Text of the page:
- In 1999, we launched CATS, using its results to set 2014 goals that take all subjects and all levels of student performance into account.
- In 2001, the federal government added NCLB accountability for proficiency in just reading and mathematics, with separate scoring for each disaggregated group.
- In 2002, Kentucky added achievement gap targets for disaggregated groups with SB 168.
- In 2006, Kentucky added Explore, Plan, and ACT readiness tests under SB 130, with required additional learning opportunities for any student who scored below CPE standards.
Bluntly, it's too much.
Accordingly, I'm not willing to characterize the Kentucky Education Association's position as finding "KERA too demanding," as the Courier-Journal did this morning. CATS accountability as the KERA approach has not been the only demand educators have juggled in recent years.
I'd be a happier citizen if CATS accountability had continued during our transition to a new test. I'd also be happier if KEA had taken a different position on that issue, and if there had been a way to remove any of the other accountability pieces instead.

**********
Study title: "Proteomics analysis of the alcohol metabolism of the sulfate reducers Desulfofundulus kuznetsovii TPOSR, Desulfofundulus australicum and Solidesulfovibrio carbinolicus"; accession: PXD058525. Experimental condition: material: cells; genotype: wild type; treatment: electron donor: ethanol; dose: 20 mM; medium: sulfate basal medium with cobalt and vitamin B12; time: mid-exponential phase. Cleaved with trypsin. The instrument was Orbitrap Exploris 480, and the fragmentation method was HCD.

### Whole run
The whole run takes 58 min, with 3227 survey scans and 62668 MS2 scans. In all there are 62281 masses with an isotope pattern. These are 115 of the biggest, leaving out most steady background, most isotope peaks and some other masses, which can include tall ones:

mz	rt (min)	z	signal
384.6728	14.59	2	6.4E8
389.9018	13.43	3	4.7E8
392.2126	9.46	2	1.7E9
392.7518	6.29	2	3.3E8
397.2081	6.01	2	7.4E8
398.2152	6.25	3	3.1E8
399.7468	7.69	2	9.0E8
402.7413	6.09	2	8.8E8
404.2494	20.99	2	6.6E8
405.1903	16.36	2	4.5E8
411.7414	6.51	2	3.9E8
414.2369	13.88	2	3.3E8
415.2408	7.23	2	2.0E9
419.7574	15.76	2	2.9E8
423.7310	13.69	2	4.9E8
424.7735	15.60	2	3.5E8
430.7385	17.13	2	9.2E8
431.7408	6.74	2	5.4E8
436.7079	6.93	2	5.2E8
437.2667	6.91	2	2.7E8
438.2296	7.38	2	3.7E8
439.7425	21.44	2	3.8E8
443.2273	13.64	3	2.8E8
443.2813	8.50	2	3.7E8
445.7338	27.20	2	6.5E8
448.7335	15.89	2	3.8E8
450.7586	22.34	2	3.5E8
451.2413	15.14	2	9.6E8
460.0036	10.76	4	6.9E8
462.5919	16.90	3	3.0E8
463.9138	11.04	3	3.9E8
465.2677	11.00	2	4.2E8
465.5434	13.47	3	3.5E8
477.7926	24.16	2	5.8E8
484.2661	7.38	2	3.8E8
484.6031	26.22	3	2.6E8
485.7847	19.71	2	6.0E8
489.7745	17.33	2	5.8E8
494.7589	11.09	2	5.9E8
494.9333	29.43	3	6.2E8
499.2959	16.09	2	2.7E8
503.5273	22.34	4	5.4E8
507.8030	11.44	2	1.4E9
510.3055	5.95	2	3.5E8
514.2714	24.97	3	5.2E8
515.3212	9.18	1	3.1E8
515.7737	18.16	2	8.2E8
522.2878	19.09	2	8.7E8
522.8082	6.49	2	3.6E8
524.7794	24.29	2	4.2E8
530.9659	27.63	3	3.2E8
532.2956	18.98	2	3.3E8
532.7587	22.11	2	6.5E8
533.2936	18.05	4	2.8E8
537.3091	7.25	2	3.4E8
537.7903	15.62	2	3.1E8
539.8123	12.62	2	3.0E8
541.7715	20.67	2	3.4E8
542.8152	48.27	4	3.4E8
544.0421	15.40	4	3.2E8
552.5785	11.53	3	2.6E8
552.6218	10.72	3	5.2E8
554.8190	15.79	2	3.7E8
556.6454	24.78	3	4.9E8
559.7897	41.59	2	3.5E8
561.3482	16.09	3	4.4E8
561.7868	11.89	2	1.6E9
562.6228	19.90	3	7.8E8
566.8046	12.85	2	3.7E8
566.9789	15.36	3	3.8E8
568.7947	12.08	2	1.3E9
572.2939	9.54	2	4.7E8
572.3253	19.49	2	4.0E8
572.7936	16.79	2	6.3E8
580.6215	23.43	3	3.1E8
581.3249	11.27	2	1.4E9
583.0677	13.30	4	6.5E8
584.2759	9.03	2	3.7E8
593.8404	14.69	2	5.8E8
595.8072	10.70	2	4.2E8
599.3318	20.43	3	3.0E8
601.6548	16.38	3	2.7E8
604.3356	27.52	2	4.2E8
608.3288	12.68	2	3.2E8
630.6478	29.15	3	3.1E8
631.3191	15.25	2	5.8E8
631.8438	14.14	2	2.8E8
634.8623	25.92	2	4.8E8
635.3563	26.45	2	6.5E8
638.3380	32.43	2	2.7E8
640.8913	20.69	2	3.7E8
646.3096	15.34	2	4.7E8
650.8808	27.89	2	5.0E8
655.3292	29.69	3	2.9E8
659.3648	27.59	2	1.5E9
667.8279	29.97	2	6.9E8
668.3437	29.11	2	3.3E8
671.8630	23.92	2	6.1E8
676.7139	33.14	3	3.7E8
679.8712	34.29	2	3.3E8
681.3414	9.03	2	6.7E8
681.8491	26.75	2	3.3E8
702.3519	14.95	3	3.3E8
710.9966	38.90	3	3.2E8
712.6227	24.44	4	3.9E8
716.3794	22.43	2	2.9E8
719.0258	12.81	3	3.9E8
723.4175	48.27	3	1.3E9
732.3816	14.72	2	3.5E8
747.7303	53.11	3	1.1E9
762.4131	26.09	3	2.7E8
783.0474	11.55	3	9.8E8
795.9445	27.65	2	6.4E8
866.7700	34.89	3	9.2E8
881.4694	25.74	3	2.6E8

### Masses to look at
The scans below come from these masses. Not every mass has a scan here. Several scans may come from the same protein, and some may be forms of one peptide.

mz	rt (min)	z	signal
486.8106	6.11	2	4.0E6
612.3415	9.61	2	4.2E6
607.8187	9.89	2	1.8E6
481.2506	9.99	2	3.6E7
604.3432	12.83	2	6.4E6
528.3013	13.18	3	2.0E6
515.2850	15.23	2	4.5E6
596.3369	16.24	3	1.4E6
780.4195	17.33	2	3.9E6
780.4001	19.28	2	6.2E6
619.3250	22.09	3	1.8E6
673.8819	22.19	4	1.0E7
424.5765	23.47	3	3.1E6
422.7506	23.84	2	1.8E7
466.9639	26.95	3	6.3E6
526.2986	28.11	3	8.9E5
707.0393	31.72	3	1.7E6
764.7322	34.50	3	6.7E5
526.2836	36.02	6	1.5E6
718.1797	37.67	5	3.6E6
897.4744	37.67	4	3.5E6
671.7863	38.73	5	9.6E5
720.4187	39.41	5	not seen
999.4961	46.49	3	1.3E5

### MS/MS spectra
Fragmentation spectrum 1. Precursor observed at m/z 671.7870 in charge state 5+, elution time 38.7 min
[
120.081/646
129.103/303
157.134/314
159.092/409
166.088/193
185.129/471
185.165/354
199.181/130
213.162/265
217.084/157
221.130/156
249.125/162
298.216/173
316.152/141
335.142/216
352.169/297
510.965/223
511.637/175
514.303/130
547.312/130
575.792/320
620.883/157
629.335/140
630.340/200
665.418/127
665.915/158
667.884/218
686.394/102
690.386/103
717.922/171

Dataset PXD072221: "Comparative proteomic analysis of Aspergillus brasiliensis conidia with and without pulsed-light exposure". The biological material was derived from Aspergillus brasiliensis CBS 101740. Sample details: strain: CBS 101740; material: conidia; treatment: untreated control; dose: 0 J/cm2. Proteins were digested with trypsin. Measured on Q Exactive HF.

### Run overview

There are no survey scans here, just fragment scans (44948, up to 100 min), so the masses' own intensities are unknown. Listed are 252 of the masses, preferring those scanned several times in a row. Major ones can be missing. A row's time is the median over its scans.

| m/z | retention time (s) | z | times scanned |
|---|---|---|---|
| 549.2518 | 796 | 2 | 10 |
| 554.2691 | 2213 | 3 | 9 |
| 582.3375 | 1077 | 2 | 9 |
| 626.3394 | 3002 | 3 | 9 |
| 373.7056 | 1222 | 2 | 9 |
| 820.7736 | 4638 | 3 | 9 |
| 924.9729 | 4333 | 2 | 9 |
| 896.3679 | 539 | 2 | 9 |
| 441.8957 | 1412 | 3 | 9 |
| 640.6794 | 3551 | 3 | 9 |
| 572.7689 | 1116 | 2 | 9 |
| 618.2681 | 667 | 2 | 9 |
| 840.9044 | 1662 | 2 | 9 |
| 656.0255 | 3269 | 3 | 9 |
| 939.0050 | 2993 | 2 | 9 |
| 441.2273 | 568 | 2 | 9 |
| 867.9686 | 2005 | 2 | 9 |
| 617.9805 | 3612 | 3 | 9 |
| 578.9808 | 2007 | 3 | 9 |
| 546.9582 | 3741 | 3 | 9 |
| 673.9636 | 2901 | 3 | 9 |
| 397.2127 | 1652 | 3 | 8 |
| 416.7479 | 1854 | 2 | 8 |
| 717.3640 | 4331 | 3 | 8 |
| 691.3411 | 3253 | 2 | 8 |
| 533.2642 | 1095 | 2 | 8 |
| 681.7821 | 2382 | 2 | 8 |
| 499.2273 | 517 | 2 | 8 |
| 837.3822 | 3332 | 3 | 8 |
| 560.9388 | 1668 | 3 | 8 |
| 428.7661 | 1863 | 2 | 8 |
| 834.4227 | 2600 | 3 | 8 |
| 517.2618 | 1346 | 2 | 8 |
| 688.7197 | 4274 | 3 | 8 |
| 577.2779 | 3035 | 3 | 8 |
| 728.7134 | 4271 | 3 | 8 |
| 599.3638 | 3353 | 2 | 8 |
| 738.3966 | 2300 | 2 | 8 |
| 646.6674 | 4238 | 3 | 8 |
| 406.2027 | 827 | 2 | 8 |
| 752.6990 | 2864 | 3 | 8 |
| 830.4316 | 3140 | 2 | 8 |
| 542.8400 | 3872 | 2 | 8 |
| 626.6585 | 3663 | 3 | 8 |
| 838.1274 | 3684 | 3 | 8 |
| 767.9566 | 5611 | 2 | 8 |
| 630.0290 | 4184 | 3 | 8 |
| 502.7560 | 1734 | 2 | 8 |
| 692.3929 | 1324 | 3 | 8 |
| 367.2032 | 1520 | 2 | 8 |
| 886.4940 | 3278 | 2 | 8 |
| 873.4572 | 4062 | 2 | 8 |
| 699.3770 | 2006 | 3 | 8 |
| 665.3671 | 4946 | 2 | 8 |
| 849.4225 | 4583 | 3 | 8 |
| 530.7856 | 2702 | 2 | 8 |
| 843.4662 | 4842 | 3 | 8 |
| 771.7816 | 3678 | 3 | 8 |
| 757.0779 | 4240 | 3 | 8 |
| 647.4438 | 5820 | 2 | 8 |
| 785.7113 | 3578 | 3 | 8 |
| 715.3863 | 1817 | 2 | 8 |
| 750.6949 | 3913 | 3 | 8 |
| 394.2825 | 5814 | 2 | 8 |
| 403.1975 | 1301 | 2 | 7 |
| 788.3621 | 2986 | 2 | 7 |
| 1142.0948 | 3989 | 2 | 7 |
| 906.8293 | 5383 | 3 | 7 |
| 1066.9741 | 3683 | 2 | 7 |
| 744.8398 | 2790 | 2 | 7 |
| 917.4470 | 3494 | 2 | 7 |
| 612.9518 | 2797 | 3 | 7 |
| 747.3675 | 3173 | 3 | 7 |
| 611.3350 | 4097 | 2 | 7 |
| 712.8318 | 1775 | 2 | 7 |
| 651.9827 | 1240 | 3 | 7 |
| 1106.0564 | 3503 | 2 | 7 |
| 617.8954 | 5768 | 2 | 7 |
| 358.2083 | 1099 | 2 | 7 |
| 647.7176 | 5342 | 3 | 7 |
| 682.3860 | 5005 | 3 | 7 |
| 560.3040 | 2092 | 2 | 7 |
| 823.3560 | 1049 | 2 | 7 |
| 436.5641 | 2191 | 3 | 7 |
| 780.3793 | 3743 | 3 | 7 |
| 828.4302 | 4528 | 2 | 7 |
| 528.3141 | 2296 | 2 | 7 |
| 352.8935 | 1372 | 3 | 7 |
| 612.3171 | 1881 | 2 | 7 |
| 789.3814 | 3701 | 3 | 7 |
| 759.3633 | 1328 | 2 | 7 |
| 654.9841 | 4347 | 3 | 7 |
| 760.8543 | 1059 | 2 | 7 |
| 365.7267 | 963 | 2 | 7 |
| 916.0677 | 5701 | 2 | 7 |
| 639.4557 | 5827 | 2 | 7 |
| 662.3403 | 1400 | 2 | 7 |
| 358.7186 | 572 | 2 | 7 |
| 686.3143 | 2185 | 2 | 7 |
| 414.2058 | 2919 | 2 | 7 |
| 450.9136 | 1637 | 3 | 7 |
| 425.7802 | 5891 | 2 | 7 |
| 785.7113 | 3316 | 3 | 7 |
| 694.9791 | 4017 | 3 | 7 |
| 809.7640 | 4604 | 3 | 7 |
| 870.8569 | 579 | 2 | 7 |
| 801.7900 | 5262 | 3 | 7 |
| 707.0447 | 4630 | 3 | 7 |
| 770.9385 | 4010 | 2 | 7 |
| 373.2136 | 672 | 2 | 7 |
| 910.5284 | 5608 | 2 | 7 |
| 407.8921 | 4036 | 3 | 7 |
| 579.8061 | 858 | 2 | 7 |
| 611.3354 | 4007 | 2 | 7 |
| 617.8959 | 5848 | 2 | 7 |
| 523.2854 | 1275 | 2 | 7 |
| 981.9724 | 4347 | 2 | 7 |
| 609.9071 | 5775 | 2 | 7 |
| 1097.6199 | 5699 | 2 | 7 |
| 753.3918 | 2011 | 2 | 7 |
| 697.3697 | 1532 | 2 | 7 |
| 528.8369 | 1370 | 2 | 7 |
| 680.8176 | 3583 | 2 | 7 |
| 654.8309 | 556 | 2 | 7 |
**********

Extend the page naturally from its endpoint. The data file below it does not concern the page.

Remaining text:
Nevertheless, I do recognize the multiple loads educators have been carrying. I know that a person can ask to lay down some of that burden without rejecting our whole education reform.
I also know that, once we get through the transition period, SB 1 offers some strong positive opportunities for Kentucky's children, including those noted here.
Turning those opportunities into reality is the most important education work ahead. We will only succeed with Kentucky teachers as central participants, and we will only succeed by working with the largest organization speaking for teachers' concerns.